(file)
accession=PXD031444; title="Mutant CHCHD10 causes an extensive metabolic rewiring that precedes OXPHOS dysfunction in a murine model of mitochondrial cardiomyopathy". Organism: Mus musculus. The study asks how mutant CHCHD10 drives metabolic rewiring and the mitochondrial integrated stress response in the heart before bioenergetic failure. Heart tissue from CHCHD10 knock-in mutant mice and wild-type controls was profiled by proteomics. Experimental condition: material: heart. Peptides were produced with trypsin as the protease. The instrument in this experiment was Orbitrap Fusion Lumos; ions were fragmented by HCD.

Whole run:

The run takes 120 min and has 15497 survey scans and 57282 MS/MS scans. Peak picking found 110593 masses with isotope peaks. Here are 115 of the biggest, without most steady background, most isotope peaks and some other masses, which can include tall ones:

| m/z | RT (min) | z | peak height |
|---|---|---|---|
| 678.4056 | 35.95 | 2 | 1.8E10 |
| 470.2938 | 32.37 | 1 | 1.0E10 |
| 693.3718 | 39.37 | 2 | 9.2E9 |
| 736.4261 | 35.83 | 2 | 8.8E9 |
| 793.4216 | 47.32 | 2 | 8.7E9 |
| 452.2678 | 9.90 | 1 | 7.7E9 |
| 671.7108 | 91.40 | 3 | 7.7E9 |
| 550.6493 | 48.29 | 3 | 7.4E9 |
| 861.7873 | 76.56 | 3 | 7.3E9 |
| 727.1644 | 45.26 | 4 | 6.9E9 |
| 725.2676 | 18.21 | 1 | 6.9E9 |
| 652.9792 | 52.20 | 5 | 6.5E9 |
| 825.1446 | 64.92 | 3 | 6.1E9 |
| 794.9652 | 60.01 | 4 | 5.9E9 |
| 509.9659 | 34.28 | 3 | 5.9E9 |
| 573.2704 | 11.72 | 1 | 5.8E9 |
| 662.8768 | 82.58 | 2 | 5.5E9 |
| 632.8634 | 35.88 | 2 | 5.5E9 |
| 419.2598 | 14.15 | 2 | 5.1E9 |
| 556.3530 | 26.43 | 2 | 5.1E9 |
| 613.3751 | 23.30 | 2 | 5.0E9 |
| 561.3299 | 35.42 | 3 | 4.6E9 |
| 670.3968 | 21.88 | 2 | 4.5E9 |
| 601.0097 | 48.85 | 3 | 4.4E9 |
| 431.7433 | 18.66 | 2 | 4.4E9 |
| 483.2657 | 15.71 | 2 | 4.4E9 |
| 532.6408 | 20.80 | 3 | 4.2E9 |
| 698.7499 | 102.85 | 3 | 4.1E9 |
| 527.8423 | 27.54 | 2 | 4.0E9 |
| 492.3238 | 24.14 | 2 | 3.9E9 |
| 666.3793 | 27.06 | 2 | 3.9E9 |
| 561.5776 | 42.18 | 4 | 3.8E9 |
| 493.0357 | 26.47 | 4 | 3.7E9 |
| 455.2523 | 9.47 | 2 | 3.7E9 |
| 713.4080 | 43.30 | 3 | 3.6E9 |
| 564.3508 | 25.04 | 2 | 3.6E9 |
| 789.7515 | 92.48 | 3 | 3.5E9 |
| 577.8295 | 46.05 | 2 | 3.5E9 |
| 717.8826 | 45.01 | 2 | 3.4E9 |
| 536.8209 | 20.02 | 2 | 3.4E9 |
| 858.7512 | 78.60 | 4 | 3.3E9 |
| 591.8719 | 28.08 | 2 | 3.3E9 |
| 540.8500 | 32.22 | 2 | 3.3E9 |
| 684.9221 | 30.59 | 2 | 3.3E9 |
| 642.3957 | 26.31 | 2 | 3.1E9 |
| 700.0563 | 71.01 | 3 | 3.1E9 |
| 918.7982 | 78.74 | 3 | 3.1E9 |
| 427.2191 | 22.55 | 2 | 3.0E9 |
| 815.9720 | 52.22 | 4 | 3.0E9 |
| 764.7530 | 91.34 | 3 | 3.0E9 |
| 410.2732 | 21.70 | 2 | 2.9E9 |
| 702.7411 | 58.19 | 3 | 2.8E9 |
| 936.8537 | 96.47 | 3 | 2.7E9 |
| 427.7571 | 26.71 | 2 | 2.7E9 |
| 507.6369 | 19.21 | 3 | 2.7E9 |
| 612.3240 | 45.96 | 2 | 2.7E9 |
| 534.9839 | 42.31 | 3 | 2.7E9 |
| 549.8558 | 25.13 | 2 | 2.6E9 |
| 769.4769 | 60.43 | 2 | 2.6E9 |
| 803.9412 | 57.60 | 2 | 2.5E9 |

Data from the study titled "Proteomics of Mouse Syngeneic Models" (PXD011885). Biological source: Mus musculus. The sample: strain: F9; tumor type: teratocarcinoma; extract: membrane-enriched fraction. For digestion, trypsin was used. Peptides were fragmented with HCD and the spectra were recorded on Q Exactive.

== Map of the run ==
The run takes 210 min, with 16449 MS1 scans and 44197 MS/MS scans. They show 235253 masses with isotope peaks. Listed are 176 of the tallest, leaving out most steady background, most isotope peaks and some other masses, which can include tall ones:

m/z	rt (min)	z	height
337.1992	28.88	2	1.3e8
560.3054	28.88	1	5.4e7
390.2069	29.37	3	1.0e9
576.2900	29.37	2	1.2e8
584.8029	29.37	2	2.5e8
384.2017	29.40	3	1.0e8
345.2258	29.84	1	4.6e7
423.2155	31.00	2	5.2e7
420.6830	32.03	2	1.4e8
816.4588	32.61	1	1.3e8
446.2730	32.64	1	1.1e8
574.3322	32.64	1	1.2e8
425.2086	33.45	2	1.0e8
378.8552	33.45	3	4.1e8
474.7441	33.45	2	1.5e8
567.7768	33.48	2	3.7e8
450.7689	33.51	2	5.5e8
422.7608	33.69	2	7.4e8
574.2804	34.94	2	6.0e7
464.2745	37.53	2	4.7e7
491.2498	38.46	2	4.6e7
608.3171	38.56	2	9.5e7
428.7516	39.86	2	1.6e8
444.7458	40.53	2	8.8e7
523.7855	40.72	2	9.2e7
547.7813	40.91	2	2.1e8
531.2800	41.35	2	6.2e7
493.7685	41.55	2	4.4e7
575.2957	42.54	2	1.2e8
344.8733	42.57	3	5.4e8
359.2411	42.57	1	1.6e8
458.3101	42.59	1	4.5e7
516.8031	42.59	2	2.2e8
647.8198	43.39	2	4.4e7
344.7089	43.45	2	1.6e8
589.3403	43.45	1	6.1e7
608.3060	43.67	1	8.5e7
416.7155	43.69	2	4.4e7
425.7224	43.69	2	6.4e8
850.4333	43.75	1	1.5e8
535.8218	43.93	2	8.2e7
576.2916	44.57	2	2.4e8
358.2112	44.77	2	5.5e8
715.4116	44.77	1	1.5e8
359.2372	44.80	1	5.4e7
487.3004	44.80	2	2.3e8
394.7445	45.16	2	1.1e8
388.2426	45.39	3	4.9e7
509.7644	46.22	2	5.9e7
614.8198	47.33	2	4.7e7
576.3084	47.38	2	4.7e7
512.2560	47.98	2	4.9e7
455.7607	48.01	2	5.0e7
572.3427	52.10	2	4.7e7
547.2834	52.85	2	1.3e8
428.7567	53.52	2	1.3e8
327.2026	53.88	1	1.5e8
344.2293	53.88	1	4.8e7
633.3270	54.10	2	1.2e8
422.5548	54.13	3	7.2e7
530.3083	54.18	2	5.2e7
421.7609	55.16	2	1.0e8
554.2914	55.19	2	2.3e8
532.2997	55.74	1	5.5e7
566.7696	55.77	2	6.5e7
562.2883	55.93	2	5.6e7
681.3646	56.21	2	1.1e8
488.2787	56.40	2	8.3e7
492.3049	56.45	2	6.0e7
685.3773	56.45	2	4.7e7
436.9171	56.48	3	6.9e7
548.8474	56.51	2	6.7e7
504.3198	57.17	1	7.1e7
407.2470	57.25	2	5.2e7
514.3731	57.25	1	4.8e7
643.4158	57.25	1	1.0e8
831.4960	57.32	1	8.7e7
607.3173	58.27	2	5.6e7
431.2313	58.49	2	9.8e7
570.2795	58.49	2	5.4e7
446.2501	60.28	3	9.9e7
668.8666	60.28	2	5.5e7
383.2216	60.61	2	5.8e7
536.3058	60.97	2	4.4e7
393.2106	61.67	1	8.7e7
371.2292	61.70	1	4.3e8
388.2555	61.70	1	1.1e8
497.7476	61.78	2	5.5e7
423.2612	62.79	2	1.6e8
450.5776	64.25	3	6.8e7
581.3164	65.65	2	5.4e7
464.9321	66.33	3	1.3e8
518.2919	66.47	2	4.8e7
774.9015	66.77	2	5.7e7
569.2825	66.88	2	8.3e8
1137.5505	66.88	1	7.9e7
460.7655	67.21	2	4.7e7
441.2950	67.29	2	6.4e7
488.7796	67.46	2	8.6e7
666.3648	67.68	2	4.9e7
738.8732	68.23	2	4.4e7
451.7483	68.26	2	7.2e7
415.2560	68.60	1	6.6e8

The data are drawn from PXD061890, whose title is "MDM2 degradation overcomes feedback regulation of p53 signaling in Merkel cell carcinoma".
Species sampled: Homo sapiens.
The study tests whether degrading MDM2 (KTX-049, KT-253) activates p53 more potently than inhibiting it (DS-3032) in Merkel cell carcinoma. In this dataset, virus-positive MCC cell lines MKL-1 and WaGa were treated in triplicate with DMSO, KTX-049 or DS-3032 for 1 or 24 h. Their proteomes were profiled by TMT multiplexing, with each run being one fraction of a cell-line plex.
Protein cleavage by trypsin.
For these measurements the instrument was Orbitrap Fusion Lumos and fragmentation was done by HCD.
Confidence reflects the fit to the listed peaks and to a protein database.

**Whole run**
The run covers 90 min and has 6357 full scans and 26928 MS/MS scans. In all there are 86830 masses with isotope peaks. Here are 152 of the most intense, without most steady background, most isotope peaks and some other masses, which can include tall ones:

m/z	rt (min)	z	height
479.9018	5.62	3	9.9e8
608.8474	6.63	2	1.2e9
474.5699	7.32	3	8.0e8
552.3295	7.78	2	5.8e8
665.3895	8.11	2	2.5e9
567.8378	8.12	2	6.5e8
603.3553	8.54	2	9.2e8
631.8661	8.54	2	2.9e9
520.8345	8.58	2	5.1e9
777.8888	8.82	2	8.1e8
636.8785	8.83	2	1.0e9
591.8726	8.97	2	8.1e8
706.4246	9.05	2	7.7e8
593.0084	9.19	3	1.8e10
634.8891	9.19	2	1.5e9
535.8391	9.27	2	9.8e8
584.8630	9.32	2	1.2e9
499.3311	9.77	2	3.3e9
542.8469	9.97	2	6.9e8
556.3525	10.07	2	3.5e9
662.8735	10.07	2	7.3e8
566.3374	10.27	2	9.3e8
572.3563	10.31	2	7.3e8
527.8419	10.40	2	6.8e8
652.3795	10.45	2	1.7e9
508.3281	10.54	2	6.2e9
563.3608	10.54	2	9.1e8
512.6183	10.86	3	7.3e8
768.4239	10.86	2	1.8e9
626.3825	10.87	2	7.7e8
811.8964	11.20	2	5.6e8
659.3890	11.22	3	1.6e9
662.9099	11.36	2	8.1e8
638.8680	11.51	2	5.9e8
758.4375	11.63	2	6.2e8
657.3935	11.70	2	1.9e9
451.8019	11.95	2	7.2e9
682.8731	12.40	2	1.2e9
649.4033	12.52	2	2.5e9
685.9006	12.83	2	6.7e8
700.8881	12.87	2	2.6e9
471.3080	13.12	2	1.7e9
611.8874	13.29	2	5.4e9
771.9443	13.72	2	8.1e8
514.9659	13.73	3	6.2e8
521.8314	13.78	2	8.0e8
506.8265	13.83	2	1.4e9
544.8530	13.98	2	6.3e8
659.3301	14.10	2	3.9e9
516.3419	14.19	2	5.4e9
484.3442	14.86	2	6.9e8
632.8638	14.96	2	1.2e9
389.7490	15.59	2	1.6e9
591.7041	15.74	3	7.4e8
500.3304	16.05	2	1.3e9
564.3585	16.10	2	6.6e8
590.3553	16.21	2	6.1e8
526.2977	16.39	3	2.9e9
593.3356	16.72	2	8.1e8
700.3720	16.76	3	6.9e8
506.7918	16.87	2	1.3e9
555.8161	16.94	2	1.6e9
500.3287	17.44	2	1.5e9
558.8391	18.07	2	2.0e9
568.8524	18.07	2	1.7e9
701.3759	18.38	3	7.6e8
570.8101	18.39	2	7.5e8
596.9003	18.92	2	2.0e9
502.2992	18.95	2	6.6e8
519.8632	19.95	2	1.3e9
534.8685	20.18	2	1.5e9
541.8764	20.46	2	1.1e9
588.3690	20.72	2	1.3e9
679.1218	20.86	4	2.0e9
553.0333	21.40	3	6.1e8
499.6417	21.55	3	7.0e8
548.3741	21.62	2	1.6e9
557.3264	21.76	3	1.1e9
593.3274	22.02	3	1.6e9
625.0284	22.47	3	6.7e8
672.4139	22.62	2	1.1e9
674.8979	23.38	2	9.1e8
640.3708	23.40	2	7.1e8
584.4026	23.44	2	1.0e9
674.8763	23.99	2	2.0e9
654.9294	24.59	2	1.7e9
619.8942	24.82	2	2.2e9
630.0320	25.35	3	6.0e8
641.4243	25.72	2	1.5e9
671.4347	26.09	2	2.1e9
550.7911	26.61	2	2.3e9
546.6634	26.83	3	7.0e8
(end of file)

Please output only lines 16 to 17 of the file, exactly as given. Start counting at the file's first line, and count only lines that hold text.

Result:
| 725.2676 | 18.21 | 1 | 6.9E9 |
| 652.9792 | 52.20 | 5 | 6.5E9 |